But while the tents were glamorous, you're still outdoors, on a ranch, in Montana. Translation? Dirt. Bugs. Mosquitos. Rodents. But, if you're anything like me, you'll get acclimated quickly. Especially when everything is just a call away. Did I mention there's a spa called Spa Town which features tented treatment areas? Yeah, you're not ever really far from the ultimate in amenities. And as for true, Montana experiences, there are plenty of those. Not having ridden a horse since I was 10 (I am a disgrace to my family), I was nervous to climb back on–but the staff made it clear: the cattle drive was a must. You go in a group and, uh, wrangle cattle. It's amazing. They gave me a horse that knew what was up/was chill (his name was Rowdy, go figure), so it was easy to just enjoy everything. The only problem was he was a little slow and wanted to eat snacks AKA grass all the time. But honestly, if I had a field of snacks in front of me, I'd try and eat all of it, too.
We also rode ATVs up to Lookout Rock, the famed Lewis and Clark vantage point where they laid out their route. You can also raft, canoe, go fly-fishing, hike, and more. There's even a ropes course. You can join a chuckwagon dinner, complete with cowboy poet and banjo player. We also got a glimpse of *special* occasion event planning for the resort in the form of a scenic lunch:
FWIW, the resort does a ton of weddings and special events on the property—and honestly, it makes sense. From amazing woodland settings to barn-inspired weddings, the team can make any kind of rustic fairytale come to life. There's also a ton of kid-friendly activities, as validated by Gwyneth's post.
All in all, I won't lie: Montana was never on my travel wish list, but now I can't wait to go back.
1. Pack boots. Doesn't matter if it's mid-summer—all the dirt, dust, and cowboy-wannabe-ing takes a toll on your favorite kicks. Grab some booties with a small heel or go full-on cowgirl with some cowboy boots. Either way, just pack 'em.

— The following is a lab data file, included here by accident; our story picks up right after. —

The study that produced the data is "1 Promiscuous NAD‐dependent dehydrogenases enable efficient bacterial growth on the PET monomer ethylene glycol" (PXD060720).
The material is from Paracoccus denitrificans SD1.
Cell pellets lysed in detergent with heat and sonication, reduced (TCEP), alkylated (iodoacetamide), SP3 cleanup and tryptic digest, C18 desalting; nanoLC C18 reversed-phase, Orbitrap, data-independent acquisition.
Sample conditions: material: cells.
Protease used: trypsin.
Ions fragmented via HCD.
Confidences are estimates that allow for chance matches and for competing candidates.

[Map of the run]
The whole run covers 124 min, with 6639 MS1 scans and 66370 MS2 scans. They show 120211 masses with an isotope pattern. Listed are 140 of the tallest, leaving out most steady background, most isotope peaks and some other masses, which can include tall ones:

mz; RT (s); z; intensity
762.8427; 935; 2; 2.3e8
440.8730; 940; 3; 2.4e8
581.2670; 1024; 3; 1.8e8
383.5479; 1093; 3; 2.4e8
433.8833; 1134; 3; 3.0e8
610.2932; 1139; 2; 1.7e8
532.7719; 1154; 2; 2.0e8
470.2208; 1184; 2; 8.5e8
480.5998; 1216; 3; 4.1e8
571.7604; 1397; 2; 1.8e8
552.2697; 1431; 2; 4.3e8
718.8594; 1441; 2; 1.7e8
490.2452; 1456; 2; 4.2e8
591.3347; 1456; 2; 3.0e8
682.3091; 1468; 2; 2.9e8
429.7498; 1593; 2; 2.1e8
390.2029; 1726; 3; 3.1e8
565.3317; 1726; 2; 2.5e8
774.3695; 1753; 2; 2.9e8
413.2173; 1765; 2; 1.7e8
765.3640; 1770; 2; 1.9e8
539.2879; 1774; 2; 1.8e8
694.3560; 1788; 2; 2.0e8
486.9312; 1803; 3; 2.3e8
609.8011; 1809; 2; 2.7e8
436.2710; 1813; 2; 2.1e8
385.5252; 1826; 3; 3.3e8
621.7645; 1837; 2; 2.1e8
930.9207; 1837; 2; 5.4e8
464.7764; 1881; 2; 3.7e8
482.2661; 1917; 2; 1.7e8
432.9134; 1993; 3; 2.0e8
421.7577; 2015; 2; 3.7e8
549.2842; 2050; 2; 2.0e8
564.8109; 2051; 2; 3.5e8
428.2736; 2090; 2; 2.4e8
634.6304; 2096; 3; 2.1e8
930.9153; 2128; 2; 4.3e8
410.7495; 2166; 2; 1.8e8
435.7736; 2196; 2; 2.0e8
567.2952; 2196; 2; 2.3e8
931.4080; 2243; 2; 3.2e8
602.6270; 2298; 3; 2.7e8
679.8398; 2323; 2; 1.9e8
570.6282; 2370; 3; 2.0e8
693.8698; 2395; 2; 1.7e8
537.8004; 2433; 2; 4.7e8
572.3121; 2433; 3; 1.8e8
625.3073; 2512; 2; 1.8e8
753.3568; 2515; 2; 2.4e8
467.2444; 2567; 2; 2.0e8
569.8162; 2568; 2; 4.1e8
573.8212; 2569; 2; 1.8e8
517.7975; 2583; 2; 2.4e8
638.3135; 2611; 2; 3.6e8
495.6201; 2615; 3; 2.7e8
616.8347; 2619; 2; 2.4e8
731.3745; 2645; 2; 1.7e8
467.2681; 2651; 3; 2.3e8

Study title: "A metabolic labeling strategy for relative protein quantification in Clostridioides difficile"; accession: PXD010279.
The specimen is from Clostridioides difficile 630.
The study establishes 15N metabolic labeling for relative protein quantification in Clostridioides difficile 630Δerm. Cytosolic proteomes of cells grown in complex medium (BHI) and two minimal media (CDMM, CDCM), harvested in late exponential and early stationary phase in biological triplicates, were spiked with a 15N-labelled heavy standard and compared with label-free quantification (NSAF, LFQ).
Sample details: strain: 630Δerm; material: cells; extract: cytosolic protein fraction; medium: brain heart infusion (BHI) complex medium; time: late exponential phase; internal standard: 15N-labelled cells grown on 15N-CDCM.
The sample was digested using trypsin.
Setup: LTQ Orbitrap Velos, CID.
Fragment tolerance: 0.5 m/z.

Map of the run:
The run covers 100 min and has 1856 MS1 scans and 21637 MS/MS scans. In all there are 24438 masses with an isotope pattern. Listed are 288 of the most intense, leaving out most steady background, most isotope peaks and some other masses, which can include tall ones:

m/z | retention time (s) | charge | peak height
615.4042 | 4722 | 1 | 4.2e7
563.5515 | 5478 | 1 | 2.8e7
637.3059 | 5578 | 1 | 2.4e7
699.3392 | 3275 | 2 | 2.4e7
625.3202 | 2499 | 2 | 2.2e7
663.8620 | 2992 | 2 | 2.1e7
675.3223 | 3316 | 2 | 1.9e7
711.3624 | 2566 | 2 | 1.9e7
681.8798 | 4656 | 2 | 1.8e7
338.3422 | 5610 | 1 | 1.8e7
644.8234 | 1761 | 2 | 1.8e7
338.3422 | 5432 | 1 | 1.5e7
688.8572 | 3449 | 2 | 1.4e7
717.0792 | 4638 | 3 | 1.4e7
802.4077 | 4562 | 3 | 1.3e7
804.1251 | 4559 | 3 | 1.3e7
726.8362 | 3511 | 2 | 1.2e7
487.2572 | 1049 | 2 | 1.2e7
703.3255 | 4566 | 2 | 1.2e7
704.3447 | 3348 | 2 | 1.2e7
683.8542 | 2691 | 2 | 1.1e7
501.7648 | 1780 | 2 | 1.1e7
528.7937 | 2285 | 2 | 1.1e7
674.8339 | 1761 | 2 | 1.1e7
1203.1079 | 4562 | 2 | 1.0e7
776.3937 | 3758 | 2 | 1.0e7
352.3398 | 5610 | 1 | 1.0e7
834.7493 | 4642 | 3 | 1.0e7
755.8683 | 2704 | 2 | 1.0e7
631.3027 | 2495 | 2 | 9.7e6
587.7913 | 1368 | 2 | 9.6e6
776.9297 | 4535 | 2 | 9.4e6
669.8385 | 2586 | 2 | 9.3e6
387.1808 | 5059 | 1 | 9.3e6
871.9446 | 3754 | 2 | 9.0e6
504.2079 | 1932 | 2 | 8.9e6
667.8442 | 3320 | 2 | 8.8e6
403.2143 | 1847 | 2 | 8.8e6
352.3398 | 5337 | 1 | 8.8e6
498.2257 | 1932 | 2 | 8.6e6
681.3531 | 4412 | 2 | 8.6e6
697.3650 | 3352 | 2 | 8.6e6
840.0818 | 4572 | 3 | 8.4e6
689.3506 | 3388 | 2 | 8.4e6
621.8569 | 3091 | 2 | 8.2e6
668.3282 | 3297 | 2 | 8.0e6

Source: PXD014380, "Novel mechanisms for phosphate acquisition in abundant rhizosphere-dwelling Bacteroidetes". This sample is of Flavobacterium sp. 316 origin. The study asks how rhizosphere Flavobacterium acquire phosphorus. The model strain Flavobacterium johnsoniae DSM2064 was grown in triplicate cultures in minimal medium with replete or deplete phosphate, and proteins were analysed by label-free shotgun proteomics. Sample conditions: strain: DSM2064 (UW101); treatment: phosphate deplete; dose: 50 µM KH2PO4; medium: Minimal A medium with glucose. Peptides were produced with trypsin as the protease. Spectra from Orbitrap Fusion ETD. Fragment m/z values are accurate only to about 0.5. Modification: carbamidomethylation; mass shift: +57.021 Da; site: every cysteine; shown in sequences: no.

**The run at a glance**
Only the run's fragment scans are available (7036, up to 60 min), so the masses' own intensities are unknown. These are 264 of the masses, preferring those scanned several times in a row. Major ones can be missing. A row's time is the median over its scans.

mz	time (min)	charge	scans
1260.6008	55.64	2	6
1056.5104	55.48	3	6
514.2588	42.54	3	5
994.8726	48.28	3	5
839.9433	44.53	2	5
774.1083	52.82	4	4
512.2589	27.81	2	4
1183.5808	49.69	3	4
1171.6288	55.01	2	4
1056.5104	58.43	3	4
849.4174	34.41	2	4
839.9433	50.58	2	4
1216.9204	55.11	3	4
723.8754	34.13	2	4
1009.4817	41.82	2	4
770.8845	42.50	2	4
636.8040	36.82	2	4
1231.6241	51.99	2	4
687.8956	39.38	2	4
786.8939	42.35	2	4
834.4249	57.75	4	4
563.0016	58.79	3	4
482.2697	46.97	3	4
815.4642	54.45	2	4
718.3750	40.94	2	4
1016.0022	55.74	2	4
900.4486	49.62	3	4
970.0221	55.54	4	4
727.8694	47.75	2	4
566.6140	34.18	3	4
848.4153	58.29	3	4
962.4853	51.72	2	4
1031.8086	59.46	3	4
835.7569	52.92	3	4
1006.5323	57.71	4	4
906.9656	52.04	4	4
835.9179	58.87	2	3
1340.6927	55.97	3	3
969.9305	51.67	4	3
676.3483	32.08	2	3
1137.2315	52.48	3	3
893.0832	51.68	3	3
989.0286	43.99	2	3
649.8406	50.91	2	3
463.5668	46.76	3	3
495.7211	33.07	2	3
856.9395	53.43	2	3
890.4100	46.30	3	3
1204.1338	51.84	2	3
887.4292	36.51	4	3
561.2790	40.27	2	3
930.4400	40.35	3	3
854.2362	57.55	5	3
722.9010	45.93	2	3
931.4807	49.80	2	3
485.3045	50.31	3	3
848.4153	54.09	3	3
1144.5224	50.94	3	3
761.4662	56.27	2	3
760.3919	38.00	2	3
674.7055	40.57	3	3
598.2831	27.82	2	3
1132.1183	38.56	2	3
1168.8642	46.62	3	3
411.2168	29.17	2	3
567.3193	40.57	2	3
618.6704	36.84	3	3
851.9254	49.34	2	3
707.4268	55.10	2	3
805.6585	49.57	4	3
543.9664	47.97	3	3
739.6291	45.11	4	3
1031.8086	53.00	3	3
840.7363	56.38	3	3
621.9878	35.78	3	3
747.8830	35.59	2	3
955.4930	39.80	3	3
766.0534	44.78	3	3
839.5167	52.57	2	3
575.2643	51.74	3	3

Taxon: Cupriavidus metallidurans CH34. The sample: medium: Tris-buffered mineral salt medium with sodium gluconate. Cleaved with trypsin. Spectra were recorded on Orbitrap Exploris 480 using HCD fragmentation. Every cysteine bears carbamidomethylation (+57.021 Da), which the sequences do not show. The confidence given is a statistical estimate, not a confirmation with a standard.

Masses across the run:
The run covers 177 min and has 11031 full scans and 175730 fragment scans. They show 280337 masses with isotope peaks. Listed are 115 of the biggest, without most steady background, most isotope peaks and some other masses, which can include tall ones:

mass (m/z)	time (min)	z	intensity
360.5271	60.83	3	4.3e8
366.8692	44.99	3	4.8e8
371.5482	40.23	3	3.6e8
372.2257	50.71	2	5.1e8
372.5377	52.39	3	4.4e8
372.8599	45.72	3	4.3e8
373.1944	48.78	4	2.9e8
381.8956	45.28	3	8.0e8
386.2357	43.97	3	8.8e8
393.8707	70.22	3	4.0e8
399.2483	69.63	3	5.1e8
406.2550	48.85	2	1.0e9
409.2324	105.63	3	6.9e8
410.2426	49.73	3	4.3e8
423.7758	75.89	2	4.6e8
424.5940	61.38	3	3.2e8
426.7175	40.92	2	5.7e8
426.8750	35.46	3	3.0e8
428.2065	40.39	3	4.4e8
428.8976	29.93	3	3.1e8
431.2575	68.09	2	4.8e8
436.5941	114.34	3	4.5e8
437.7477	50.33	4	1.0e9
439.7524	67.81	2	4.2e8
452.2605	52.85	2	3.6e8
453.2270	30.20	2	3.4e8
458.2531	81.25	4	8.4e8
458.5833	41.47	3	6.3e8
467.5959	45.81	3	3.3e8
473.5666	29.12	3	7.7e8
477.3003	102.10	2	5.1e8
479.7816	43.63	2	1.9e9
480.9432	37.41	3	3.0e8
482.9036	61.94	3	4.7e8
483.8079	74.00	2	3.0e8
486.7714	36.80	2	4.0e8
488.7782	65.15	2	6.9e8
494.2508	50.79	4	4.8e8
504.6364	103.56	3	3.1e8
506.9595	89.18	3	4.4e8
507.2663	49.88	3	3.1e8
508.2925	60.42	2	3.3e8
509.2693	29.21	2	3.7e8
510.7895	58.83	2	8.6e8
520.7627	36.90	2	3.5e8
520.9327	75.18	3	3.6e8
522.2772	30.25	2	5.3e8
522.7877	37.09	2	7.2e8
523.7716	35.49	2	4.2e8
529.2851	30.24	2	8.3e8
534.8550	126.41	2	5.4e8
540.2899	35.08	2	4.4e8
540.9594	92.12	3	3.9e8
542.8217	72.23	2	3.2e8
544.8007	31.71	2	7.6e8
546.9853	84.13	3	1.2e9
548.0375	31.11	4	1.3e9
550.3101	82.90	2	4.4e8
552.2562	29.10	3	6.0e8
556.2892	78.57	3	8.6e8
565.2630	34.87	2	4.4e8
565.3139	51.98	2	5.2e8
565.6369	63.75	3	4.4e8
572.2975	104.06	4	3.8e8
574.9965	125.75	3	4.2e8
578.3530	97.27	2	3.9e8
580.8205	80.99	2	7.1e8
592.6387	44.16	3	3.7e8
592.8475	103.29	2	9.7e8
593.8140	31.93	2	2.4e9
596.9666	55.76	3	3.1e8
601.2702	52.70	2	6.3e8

2. Into horses? Take a gander at the Equestrian Center. The Saddle Club is the largest private equestrian center in Montana featuring a 23,000-square-foot riding arena, seating for 150 spectators, a VIP skybox suite with full bar, 52 stalls, and more than 100 miles of glorious riding trails.
3. Order a Huckleberry Hound and/or a Huckleberry Moscow Mule. Huckleberries are apparently very plentiful in Montana, and are used in many things—including cocktails.
4. Head to Lookout Rock. It's one of the most noted vantage points from Lewis and Clark's expeditions—and the view is worth it.
5. Don't forget your swimsuit—even in winter. Did we mention jacuzzis? (In the homes, that is. If in the tents—bring your fleece!).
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Samantha Leal is the Deputy Editor at Well+Good, where she spends most of her day thinking of new ideas across platforms, bringing on new writers, overseeing the day-to-day of the website, and working with the awesome team to produce the best stories and packages. Before W+G, she was the Senior Web Editor for Marie Claire and the Deputy Editor for Latina.com, with bylines all over the internet. Graduating from the Medill School of Journalism at Northwestern University with a minor in African history, she’s written everything from travel guides to political op-eds to wine explainers (currently enrolled in the WSET program) to celebrity profiles. Find her online pretty much everywhere @samanthajoleal.